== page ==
So what's the deal with the TV and radio ads for Republican candidates for statewide office? It frequently sounds like they're running for 'Preacher in Chief' instead of State Comptroller or Lieutenant Governor.
"A man of faith" is how one candidate is described in his radio ad. Another promises to 'fight to defend our religious liberty.'
Cal Jillson, a political analyst at Southern Methodist University, says it shows how conservative and how evangelical the Texas GOP has gotten in the last six years, and what candidates have to do to attract the activist Republican and Tea Party voters who cast ballots in off year primaries.
"They're saying 'I'm like you, I have steady, stable, recognizable values, vote for me'," Jillson says.
Of all of the Republicans running, probably the one who most freely touts his Christian values is State Senator Dan Patrick (R-Houston), and Patrick is expected to make the runoff in next month's Lieutenant Governor primary, proof that a healthy Christian background is a valuable commodity.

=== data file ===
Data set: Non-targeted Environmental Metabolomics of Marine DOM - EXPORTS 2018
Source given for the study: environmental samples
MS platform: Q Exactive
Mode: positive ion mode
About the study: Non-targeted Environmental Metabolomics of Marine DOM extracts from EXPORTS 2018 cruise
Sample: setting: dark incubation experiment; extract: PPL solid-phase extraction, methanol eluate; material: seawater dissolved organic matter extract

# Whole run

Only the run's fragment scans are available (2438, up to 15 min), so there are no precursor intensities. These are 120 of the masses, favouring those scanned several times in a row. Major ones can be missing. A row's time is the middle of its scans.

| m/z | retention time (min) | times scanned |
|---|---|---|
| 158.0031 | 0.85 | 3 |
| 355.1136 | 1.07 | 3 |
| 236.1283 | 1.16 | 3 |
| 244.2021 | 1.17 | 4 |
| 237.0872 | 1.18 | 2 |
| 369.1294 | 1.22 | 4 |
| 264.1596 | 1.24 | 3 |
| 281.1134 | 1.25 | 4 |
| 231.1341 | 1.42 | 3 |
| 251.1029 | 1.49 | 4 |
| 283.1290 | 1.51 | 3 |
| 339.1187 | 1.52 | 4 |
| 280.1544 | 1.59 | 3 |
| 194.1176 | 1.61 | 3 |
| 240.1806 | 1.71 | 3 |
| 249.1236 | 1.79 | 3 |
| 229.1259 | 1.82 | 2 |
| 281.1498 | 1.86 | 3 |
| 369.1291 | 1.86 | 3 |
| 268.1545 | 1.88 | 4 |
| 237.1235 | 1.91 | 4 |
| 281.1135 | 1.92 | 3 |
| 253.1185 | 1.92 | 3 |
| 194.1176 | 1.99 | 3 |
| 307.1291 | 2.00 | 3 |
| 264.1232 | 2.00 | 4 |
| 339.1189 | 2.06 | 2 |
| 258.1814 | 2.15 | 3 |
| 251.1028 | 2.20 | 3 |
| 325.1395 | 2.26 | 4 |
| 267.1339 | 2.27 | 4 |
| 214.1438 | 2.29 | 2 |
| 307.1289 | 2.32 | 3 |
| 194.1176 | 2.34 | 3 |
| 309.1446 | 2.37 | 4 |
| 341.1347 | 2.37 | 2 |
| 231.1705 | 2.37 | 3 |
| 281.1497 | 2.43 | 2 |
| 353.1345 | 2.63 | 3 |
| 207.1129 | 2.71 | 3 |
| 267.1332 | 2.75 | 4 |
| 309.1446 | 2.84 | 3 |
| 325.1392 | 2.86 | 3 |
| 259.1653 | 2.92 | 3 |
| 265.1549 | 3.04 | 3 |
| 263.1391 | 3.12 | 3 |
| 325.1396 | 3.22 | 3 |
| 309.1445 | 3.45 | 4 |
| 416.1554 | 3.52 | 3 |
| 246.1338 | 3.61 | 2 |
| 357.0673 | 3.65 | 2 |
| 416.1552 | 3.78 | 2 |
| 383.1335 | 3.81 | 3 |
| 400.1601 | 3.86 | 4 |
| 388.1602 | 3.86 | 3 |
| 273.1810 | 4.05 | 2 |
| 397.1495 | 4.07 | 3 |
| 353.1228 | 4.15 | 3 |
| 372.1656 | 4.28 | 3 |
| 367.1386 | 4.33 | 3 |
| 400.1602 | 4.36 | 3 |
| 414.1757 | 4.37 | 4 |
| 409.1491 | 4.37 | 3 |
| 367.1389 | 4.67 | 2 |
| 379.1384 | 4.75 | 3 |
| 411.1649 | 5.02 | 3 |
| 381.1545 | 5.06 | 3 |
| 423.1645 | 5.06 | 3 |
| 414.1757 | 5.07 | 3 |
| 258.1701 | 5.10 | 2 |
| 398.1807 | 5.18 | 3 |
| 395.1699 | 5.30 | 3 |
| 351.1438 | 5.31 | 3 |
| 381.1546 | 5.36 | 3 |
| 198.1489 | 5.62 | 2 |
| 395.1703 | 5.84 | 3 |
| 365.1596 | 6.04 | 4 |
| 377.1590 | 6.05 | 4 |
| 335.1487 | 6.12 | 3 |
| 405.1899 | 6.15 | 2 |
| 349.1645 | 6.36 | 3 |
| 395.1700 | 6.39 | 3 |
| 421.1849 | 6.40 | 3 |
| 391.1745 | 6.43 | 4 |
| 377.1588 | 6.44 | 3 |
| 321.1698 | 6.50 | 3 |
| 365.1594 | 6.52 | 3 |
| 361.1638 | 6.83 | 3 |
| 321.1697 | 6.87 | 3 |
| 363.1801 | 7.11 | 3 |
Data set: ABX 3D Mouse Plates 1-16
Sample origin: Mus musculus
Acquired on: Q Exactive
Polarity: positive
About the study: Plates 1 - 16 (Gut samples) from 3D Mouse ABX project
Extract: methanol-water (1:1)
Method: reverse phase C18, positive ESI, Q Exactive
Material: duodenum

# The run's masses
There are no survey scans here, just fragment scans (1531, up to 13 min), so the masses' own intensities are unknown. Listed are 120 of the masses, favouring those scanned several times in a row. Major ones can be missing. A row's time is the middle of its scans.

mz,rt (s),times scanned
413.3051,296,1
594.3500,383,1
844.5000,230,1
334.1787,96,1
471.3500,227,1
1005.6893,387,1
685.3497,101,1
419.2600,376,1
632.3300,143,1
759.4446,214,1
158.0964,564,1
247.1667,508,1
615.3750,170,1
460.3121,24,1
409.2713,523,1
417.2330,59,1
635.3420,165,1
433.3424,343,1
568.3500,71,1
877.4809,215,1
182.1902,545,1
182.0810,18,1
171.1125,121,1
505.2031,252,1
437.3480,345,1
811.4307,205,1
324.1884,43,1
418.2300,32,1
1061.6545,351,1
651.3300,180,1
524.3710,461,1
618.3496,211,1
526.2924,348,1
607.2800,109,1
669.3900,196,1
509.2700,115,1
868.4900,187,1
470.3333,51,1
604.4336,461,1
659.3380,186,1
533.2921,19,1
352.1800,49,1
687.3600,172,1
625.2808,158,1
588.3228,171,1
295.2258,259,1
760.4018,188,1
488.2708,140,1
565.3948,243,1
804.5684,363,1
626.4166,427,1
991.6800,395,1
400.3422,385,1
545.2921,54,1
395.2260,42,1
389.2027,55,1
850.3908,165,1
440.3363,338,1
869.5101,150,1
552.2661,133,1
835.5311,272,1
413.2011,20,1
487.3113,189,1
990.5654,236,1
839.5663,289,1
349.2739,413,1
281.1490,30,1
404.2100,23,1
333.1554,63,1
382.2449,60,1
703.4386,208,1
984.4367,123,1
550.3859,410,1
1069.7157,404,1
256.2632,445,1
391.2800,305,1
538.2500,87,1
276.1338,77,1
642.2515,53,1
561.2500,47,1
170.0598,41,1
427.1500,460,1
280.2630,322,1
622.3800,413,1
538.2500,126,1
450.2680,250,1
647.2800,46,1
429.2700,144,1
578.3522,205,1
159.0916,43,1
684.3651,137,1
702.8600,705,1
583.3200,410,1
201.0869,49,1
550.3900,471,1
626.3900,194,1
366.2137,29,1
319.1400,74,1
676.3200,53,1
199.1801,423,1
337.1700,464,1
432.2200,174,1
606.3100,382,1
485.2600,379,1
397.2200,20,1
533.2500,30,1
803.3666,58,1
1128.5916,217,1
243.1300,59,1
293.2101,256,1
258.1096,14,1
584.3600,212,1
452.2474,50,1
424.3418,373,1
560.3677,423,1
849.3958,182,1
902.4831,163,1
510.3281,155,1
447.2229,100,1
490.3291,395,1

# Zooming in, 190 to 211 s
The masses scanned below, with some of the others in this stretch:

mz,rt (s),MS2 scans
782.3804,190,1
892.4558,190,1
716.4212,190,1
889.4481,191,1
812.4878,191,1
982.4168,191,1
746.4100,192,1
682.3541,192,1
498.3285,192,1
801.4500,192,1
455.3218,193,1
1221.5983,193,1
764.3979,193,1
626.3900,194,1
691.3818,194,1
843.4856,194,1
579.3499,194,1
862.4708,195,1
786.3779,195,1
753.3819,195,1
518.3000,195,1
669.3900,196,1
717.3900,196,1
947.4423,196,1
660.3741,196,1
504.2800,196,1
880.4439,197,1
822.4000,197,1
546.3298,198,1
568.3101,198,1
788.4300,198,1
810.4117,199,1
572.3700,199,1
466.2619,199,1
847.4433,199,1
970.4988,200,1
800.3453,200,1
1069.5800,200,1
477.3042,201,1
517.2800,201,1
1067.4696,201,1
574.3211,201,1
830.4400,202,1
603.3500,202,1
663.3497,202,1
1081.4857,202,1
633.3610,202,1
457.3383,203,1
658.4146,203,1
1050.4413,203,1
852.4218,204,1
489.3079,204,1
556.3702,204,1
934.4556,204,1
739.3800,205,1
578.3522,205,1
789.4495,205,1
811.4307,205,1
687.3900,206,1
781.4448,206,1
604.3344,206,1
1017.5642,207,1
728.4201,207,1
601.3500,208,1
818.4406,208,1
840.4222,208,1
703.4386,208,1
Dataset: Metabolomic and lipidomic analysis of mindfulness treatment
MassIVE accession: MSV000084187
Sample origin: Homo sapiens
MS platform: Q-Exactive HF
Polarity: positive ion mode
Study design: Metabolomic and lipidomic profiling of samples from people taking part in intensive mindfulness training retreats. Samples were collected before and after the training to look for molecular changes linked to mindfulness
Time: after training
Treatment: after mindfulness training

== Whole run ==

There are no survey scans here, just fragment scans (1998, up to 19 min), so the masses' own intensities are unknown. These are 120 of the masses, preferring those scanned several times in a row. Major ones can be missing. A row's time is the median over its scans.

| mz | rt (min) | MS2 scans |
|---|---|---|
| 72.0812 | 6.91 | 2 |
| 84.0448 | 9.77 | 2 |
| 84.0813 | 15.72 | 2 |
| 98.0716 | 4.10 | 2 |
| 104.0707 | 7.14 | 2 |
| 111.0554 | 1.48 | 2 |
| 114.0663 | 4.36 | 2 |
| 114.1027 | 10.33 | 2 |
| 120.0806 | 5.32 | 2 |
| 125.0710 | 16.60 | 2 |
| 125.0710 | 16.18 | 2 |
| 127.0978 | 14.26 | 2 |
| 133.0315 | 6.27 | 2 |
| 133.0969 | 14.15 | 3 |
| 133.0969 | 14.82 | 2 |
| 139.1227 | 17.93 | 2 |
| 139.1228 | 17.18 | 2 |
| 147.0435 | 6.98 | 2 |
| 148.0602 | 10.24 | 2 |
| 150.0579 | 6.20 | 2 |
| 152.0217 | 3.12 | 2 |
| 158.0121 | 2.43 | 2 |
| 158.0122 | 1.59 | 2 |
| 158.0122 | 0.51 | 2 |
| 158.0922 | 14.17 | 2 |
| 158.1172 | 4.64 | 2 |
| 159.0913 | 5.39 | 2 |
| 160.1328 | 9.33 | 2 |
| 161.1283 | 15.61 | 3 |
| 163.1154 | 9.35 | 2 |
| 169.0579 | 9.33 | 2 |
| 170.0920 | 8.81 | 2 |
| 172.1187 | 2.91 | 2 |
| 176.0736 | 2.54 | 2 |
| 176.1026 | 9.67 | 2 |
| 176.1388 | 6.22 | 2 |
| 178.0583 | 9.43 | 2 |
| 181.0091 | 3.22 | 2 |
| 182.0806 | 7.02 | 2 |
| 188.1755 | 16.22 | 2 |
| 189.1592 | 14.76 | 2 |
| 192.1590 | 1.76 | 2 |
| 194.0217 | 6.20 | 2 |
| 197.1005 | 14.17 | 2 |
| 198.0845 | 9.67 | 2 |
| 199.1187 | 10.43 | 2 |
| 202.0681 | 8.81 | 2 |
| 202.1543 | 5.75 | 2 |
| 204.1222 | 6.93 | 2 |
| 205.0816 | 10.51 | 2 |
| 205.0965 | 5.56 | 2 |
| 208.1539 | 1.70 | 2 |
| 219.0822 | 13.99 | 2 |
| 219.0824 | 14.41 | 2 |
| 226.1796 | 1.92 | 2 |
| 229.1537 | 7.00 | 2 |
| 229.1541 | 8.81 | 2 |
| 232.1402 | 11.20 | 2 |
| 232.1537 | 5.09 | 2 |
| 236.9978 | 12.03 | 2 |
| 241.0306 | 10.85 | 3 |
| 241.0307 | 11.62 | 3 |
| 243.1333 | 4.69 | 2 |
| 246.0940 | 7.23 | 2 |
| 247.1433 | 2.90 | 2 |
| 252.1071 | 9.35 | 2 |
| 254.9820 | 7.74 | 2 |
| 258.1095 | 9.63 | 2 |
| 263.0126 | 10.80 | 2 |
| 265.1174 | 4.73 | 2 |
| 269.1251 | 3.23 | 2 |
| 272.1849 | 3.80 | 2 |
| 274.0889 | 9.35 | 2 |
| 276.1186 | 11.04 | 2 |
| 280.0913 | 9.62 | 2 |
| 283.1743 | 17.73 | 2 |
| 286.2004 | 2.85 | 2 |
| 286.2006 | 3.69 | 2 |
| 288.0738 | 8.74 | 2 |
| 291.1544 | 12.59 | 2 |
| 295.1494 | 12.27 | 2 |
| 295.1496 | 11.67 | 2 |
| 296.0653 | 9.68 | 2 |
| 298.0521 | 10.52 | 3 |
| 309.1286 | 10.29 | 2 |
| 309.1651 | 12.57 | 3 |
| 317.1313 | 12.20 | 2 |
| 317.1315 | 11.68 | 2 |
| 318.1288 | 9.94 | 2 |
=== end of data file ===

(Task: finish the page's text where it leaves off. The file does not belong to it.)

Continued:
"I'm a Christian first, a conservative second and a Republican third," Patrick says in one ad. "That's why I placed 'In God we Trust' in the Senate and 'Under God' in our pledge. I honor God first, not government."
Jillson says the key to winning elections is to talk the language of the people, and the people who vote in Republican primaries in Texas are overwhelmingly evangelical Christians.
"If you drive around San Antonio, you'll see a lot of big churches," Jillson said. "That is an older, whiter, wealthier group. They are well advised to stress their religious commitments."
But what happens when the runoff is over and we move into the general election. Will these tactics still be front and center? Jillson doesn't think so.
And Jillson says much of this may bring short term gain, but also long term pain. He says the overtly Christian message is a turn off to many of the very people the GOP needs to attract to remain the dominant party in Texas politics.
"What the Republicans are trying to do is win the Republican primary," he said. "When you get to the general election, it's still the case that woman, minorities, and young people have been leaning to the Democratic Party, and that is a great danger to the Republicans, and they are aware of it, and will try to deal with it in the general election."